The Uncanny Valley of Non-Feminine

Slavoj Žižek once mentioned that the true horror of confronting one’s doppelgänger (Edgar Allan Poe’s William Wilson, etc.) is the horror of knowing that one may actually exist out there [citation needed]. This can be understood in the Humean sense, he said, that what the subject knows of himself is that he does not exist but as suppositions of the Other, an empty hole in the topology of social reality, Žižek’s “empty cogito“. Does the same not hold true for society at large when confronted with a prospect of its clones in the form of humanoid artificial intelligence subjects? The true horror of humanoid robots, Masahiro Mori’s uncanny valley, resides in the realm of realizing that we may actually exist fully objectively. It is the horror of the disappearance of lack, the horror of realizing that we may not have a lack after all.

As Katherine Hayles (1999:30) noted, although for Lacan language is not a code, for computers language is perfectly a code. Computer language recognizes symbols purely through computational models with one-to-one correspondence between the signifier and the signified. Here, lack does not have a place. Thus, the cogito of the cyborg is purely a cogito of existence, not an empty one. The uncanny valley is thus the condition in which we have to confront this horror of excessive non-humanity — a robot purely in the form of a human being, machines but existing only qua social human being.

If there exists subjects to which language is a code, we are in very deep trouble. One very certain trouble we directly run into is the Lacanian sexuation: a female AI — the gynoid — is not a barred Other, for we understand her mechanisms perfectly. If “the” woman does not exist, “the” gynoid exists qua computerized cognition. (Even, one may go as far to say that cloning and/or neurobiology will eventually make it possible to produce “the” woman.) In computer codes, we no longer have cognitive functions of x which “does not cease not to write itself”, nor the x which “ceases not to write itself” — all conditions must be preprogrammed in functions of if x then y. Coding is an act of masculine writing. The cyborg is both free of castration but not a feminine as such, for it is a phallic subject and and subject to mutation — a non-feminine. The paradox of mutation is of course the fact that although it has a function of castration, it in fact has a probability for the subject to spawn a greater phallus than the one he has just lost. The uncanny valley is the horrific gap of the experience of the non-feminine.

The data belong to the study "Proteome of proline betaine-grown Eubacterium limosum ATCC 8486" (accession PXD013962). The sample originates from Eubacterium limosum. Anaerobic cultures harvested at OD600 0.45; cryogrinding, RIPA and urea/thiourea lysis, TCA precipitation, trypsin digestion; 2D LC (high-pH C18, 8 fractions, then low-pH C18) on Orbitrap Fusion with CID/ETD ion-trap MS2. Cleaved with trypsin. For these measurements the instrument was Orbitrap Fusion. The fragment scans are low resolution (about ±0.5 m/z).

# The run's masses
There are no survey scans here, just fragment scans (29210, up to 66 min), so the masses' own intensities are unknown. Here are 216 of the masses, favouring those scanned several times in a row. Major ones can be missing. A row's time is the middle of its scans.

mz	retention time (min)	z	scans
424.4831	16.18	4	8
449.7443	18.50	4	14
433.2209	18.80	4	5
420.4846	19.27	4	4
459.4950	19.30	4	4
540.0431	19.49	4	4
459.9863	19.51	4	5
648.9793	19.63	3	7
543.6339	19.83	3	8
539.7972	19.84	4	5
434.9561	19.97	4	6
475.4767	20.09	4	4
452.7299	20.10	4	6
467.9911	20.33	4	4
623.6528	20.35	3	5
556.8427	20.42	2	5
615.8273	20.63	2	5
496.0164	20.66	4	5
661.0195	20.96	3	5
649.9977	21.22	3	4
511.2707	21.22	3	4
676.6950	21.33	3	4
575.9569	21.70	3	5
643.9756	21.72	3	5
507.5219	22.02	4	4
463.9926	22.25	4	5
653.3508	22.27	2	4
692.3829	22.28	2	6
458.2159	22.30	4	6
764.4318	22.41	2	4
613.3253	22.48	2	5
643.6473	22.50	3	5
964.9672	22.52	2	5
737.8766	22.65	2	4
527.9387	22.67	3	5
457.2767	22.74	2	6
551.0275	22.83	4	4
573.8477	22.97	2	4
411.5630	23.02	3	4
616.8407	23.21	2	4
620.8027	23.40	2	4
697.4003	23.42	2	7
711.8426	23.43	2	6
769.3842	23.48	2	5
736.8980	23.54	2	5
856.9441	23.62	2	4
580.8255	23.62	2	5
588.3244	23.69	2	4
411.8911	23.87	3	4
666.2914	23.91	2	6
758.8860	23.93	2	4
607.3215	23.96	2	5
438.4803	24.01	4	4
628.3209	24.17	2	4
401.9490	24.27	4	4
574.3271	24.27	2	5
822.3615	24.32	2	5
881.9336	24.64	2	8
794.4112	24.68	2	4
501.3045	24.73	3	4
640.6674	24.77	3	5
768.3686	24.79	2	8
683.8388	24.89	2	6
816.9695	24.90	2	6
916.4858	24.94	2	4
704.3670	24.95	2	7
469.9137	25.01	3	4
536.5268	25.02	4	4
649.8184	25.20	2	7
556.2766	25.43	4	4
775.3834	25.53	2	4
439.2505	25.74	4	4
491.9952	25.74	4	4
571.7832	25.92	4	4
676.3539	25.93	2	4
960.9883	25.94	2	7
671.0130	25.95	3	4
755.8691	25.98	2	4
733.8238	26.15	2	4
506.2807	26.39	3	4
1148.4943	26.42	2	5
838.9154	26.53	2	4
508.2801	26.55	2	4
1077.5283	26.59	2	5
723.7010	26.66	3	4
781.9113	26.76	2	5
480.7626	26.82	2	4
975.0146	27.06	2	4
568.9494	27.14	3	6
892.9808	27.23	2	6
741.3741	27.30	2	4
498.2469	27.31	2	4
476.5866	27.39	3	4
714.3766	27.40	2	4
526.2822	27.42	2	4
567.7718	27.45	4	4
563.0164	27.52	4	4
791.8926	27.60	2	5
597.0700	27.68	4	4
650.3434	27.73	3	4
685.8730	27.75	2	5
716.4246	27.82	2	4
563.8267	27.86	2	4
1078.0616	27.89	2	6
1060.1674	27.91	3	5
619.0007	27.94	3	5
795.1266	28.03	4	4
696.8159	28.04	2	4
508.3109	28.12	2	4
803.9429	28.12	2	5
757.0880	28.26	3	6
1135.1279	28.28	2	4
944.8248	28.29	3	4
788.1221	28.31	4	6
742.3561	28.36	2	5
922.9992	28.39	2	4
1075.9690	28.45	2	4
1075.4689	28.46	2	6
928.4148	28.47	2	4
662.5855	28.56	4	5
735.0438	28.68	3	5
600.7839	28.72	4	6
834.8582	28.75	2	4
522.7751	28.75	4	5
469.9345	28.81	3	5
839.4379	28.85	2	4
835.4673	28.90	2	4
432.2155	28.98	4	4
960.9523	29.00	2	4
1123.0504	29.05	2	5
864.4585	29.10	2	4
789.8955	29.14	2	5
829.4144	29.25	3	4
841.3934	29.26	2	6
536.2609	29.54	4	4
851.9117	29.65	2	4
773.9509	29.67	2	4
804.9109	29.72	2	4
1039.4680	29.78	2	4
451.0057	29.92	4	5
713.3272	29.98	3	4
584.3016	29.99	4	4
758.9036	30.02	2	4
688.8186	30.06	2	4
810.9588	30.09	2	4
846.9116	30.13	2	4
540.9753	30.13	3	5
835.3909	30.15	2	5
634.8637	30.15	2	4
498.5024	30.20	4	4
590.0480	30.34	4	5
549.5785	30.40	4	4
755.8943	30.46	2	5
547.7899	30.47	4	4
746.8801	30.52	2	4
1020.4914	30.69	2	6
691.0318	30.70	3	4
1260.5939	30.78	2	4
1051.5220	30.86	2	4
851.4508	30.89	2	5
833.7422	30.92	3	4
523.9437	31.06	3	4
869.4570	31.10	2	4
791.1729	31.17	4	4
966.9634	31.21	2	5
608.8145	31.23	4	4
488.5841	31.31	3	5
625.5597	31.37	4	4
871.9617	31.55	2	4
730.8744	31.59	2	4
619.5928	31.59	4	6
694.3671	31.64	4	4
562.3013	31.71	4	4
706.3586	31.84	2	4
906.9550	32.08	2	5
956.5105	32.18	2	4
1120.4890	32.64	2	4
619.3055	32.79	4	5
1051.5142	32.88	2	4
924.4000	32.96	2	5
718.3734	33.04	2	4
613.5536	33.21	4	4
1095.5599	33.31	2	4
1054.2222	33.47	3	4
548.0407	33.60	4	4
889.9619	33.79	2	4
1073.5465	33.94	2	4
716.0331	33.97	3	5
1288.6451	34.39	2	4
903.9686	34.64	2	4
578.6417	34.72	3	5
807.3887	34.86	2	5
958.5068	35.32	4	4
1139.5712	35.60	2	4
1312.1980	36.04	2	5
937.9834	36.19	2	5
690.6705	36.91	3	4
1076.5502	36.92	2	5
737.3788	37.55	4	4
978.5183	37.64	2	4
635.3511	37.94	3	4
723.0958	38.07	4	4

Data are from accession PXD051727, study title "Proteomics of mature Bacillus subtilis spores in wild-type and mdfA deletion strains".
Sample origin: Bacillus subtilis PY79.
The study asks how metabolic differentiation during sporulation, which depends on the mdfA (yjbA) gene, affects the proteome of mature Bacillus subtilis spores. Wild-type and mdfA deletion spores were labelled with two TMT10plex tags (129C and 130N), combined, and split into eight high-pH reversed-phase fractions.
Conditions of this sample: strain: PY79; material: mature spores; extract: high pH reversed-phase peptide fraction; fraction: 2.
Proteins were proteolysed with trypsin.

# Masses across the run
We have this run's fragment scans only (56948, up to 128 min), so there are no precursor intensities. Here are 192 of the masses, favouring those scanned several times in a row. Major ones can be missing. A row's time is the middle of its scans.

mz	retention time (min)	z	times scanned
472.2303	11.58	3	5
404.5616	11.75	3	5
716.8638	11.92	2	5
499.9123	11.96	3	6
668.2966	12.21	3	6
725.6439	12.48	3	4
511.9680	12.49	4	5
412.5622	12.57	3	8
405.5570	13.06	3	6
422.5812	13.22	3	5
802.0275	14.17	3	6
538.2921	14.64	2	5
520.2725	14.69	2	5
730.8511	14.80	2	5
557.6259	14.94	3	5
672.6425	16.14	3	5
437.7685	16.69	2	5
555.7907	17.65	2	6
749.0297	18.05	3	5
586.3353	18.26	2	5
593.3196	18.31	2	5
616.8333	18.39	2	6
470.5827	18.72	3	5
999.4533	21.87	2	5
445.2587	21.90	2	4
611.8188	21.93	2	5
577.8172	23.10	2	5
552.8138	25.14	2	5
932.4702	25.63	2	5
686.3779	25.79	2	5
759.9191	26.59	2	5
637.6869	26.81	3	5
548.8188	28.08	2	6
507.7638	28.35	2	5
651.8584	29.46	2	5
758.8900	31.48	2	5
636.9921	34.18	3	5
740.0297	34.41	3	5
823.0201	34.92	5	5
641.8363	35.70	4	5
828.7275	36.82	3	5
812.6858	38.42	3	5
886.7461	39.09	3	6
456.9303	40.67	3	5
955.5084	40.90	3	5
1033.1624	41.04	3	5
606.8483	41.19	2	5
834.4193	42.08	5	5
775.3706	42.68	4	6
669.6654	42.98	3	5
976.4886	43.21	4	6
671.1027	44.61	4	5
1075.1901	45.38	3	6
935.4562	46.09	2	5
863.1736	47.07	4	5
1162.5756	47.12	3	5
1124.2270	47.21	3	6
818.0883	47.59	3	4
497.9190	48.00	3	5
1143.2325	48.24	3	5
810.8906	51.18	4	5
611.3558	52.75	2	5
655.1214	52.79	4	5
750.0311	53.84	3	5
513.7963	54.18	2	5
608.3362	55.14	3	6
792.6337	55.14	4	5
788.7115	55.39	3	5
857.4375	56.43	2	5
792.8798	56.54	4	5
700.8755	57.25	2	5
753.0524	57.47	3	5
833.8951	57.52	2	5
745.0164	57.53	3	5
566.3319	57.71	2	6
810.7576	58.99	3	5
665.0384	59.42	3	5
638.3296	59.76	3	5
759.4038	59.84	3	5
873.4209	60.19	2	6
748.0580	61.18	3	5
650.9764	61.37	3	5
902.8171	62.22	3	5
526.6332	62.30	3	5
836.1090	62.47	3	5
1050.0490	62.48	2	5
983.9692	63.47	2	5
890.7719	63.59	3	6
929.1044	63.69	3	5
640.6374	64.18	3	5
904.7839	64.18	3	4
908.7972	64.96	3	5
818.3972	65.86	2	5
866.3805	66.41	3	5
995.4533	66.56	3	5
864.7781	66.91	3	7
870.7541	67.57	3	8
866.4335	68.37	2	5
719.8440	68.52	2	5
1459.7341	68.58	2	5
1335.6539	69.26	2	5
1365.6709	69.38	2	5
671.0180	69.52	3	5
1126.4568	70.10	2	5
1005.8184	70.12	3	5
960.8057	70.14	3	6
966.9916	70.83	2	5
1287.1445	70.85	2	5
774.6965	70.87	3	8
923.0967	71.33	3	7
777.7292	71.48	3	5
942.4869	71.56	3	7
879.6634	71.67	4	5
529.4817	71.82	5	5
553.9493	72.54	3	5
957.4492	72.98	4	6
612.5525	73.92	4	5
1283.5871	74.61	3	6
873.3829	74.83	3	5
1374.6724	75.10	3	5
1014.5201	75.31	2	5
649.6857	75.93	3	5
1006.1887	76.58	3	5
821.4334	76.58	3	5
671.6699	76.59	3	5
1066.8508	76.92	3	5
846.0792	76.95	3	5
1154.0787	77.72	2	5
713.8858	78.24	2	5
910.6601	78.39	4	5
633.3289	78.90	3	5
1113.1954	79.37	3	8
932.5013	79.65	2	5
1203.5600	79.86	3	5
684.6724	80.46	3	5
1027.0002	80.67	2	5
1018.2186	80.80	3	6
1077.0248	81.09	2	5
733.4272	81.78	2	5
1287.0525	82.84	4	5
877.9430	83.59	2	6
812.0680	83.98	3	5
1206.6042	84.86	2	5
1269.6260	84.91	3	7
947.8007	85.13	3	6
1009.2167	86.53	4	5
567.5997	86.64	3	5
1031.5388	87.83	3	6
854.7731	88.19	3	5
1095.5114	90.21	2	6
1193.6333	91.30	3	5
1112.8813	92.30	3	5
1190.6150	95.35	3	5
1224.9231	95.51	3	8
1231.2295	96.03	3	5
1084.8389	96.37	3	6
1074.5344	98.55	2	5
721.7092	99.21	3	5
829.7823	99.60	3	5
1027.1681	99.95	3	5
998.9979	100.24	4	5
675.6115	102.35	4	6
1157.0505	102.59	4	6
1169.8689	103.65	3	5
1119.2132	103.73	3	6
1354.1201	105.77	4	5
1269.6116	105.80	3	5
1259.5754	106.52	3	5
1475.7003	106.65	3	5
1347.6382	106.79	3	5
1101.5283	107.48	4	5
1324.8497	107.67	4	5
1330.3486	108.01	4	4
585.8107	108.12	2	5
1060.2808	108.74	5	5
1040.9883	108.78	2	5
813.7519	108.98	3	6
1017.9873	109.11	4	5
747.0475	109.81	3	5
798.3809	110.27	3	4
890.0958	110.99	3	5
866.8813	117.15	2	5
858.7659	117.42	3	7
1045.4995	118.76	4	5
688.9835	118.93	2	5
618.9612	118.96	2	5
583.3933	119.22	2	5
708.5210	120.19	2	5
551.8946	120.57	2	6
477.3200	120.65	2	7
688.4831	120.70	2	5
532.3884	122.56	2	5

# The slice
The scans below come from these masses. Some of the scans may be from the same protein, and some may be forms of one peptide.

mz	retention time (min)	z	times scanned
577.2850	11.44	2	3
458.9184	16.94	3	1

All this is not science fiction. There has recently been a research on the engendering of the Semantic Web — which is just one among the many gender research in new media. It is notions like these that further signify how new code languages (artificial intelligence, semantic web, etc), fundamentally different from human language and cognition, will undoubtedly trouble the sexuation of contemporary society. As Foucault was already well aware, sex is subject to historical change — only this time, the change may be so much more fundamentally so.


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